Production

 

Grillo: The great contender

It’s breaking free of its roots in fortified wine and setting its sights on becoming the go-to Italian white wine. Canopy examines its typical production methods…

 

These fresh and easy-drinking Grillo wines are made using similar methods

Grillo: The great contender
  • Chris Boiling
  • 2023-04-25
Grillo, one of the three key grapes used in the production of Sicily’s famous, fantastic but unfashionable fortified wine, Marsala, is breaking free of its roots and setting its sights on the market for light, easy-drinking, good value Italian whites. Sicilia DOC, the body which is encouraging producers to lower their yields in pursuit of higher quality, believes it should be considered as an alternative to Soave, Gavi and Pinot Grigio.
Like many of Sicily’s grapes, it is also drawing attention because of its ability to withstand high temperatures and drought.
Post-phylloxera, Grillo plantings grew at the expense of Catarratto with the goal of producing a more aromatic Marsala (typically a blend of Grillo, Inzolia and Catarratto).
Plantings then nosedived again in the 1960s, when producers planted more vigorous varieties for bulk wines. Grillo’s rebirth started in 1990, when legendary Marsala producer Marco de Bartoli decided to vinify Grillo on its own as a dry white wine. In the decade from 2004 to 2014, Grillo plantings grew by 180%, reaching approximately 6,500ha. Antonio Rallo, president of the DOC Sicilia consorzio and co-owner of the Donnafugata winery, calls Grillo’s resurgence dramatic. “Grillo has taken off, especially in the US,” he says. “It’s fresh and easy-drinking, but with a savoury note that gives it a distinctly Sicilian personality.”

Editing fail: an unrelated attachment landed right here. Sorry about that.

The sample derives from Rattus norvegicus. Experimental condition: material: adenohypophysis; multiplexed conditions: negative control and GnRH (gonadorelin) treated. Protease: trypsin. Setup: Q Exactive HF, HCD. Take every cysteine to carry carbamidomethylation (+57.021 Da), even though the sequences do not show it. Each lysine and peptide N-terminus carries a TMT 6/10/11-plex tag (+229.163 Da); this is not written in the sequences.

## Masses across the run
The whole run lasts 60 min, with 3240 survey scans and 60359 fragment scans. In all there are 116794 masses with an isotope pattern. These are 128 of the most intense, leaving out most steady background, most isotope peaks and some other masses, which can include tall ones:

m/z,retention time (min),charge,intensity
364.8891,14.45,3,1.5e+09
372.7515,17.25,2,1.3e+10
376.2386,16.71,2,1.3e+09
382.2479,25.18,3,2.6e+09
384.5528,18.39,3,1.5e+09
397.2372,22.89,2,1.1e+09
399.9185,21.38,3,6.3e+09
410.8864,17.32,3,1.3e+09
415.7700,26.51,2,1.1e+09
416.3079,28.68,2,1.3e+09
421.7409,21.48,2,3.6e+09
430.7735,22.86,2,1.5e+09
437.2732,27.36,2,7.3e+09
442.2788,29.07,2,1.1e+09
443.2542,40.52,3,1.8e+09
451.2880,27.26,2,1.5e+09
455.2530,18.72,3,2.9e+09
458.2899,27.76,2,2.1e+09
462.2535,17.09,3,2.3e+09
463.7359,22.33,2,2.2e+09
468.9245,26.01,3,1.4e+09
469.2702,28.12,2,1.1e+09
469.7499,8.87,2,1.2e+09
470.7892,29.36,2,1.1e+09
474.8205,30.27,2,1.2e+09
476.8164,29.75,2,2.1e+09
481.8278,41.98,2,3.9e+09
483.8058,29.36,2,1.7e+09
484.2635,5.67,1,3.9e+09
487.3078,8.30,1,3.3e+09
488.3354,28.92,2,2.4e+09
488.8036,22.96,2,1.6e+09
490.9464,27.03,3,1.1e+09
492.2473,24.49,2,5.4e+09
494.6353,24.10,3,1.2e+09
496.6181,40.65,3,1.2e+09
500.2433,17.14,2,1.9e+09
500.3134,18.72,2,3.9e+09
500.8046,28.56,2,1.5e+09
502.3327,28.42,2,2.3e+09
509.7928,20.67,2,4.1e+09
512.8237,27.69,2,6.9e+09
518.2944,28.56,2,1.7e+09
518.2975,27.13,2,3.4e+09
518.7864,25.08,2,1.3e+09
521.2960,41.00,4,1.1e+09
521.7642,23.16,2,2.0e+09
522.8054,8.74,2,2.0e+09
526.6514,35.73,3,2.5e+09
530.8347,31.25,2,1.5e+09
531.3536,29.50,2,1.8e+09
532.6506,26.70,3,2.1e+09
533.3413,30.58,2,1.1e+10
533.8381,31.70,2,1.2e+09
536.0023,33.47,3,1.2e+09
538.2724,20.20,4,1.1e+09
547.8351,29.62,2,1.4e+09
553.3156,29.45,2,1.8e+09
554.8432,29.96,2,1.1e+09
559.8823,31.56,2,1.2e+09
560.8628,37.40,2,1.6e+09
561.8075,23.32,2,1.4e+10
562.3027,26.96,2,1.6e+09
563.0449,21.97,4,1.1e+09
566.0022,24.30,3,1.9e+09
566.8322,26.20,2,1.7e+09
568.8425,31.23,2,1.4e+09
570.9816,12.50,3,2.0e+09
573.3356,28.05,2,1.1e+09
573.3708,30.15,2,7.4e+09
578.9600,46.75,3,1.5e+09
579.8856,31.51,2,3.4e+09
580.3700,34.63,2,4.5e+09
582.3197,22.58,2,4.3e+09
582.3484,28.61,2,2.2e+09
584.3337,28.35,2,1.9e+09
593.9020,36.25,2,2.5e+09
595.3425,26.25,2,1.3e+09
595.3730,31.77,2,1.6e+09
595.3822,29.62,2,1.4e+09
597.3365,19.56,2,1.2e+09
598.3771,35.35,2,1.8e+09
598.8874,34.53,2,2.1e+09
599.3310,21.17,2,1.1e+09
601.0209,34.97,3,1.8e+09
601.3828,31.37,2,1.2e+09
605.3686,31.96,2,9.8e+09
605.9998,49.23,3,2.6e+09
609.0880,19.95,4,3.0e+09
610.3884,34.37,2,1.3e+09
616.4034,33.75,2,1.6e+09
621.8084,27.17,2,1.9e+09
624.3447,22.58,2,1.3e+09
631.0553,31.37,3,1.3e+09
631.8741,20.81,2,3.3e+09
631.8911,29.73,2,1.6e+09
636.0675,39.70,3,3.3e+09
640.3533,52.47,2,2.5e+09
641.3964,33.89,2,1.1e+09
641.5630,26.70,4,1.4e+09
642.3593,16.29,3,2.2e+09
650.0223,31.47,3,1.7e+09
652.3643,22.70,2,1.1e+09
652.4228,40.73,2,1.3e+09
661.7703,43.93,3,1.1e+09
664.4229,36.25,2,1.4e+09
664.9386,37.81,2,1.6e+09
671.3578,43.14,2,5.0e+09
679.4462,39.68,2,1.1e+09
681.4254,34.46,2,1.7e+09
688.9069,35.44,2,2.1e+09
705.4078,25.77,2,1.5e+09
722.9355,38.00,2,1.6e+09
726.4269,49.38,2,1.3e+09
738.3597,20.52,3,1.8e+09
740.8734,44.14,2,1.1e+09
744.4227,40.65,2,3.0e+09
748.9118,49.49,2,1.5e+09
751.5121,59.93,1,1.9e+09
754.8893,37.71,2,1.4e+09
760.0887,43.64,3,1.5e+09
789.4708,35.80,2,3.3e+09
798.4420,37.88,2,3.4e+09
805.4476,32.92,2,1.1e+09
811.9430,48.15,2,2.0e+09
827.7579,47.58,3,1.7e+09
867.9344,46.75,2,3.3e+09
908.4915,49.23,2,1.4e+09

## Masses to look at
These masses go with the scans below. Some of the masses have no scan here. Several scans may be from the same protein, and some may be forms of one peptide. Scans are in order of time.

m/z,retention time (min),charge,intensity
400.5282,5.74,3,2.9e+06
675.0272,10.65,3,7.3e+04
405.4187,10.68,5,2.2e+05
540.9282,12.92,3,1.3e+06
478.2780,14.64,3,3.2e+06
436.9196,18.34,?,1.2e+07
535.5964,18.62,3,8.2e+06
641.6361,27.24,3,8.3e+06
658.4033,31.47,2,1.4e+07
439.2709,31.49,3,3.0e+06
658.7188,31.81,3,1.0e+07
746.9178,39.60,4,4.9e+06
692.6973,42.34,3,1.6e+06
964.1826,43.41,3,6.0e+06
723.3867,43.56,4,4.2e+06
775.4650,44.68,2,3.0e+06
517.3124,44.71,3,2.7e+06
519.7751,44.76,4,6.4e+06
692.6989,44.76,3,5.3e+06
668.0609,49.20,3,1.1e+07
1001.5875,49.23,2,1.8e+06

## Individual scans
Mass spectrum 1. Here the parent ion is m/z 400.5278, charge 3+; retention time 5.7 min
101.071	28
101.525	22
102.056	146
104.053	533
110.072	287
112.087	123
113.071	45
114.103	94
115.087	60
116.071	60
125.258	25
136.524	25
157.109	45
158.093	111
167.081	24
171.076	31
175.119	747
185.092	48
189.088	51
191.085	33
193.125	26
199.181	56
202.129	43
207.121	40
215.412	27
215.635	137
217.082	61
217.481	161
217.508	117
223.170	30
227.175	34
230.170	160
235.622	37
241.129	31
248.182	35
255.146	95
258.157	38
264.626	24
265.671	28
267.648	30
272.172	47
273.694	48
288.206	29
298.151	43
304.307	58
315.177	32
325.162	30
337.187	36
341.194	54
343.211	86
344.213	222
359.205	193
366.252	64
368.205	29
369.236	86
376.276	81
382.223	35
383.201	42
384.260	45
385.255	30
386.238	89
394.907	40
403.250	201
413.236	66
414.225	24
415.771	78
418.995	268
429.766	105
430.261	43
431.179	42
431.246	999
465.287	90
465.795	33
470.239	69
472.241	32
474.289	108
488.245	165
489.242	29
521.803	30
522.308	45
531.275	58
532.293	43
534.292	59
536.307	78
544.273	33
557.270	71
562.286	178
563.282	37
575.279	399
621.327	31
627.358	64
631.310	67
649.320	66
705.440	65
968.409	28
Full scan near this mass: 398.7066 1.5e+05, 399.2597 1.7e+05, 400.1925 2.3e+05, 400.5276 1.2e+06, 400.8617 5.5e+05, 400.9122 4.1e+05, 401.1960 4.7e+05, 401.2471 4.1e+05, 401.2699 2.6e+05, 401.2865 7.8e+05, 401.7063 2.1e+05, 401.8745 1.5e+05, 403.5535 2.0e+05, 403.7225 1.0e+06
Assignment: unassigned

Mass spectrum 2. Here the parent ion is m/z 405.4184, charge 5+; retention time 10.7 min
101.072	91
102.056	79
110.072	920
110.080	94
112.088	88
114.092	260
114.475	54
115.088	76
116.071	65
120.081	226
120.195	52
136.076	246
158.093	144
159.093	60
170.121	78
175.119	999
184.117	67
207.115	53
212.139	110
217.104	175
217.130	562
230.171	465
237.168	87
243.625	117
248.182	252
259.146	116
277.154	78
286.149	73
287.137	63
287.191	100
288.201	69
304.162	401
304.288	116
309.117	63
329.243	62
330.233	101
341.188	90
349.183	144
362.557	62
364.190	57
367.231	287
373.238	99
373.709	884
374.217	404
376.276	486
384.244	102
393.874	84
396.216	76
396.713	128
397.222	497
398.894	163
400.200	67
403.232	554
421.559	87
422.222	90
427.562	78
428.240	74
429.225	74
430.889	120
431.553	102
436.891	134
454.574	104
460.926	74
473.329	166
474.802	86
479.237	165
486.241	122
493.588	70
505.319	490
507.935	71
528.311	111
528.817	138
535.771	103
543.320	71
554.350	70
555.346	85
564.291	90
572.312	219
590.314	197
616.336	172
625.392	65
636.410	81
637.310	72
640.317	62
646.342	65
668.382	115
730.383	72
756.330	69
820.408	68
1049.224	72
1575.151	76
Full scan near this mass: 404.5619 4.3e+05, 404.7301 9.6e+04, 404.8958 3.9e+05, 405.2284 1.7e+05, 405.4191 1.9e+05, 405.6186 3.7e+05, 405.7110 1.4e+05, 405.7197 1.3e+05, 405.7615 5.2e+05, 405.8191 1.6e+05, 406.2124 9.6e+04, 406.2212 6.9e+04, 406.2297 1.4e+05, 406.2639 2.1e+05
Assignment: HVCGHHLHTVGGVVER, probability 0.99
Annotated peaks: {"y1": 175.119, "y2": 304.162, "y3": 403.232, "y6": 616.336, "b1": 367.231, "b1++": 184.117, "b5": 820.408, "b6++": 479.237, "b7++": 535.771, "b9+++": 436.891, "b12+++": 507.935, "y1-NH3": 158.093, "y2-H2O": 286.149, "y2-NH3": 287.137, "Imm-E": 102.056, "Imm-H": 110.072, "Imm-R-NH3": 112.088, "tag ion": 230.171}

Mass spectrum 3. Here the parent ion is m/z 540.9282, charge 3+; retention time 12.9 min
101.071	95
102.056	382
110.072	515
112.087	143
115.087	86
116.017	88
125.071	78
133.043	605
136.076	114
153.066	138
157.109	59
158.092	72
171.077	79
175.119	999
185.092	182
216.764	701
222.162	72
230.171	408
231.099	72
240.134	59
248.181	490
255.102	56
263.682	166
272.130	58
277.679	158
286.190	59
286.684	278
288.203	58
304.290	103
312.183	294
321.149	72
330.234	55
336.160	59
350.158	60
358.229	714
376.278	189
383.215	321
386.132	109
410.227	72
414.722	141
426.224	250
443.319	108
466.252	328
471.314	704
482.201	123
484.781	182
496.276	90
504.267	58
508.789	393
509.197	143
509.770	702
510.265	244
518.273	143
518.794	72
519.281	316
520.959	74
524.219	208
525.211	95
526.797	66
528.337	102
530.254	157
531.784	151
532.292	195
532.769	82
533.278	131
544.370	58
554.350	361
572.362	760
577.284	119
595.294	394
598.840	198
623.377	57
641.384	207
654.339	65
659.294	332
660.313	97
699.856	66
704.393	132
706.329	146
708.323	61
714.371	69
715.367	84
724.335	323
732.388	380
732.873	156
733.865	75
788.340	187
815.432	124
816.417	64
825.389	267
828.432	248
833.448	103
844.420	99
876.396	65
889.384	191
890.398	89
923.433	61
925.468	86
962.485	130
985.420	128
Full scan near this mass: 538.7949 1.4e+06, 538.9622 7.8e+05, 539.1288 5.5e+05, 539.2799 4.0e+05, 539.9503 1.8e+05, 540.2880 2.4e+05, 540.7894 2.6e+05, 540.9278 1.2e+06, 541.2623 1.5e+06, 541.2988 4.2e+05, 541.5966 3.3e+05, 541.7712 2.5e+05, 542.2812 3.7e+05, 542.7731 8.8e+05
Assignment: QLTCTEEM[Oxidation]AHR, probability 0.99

Valle dellAcate - Zagra
I visited Sicily, the largest island in the Mediterranean, to see how local producers are handling this underrated grape variety and to see if any of them are doing anything slightly different to stand out from the crowd.
The modern method of making Grillo, a crossing of Catarratto Bianco and Muscat of Alexandria (Zibibbo locally), is typical of reductive white wine production. Grapes harvested late August to early September are destemmed, crushed, and cold-soaked. The free-run juice is then fermented using selected yeast strains in stainless-steel tanks at a controlled temperature (14-18°C), and the resulting wine is left on lees for a few months to impart complexity and depth of flavour. Sometimes a percentage of the wines are aged in oak barrels for added complexity.

Bottles
The Grillos I tasted were generally light with crisp acidity. The nutty, fruit-driven flavours included citrus fruits (especially lemon) with notes of apple, pear, and jasmine.
Alcohol was usually in the 12.5-13.5% range.
Delving a bit deeper, I discovered there are four clones: Regione Sicilia 297, VFP 91, 92, and 93. As the VFP 91-93 are similar, they are usually referred to as biotype B, while the more widespread and productive Regione Sicilia 297 is biotype A.
Biotype A has more compact bunches and larger berries. It has greater acidity and a citrus and exotic fruit aromatic profile.
Biotype B is less productive, has looser bunches, smaller berries, and potentially greater sugar ripeness – which results in higher alcohol levels, lower acidity, and a more floral, spicy and ripe white fruit aromatic profile. Plantings of this biotype are on the rise to satisfy the increasing demand for fruitier white wines.


Making Grillos

Donnafugata

Donnafugata’s SurSur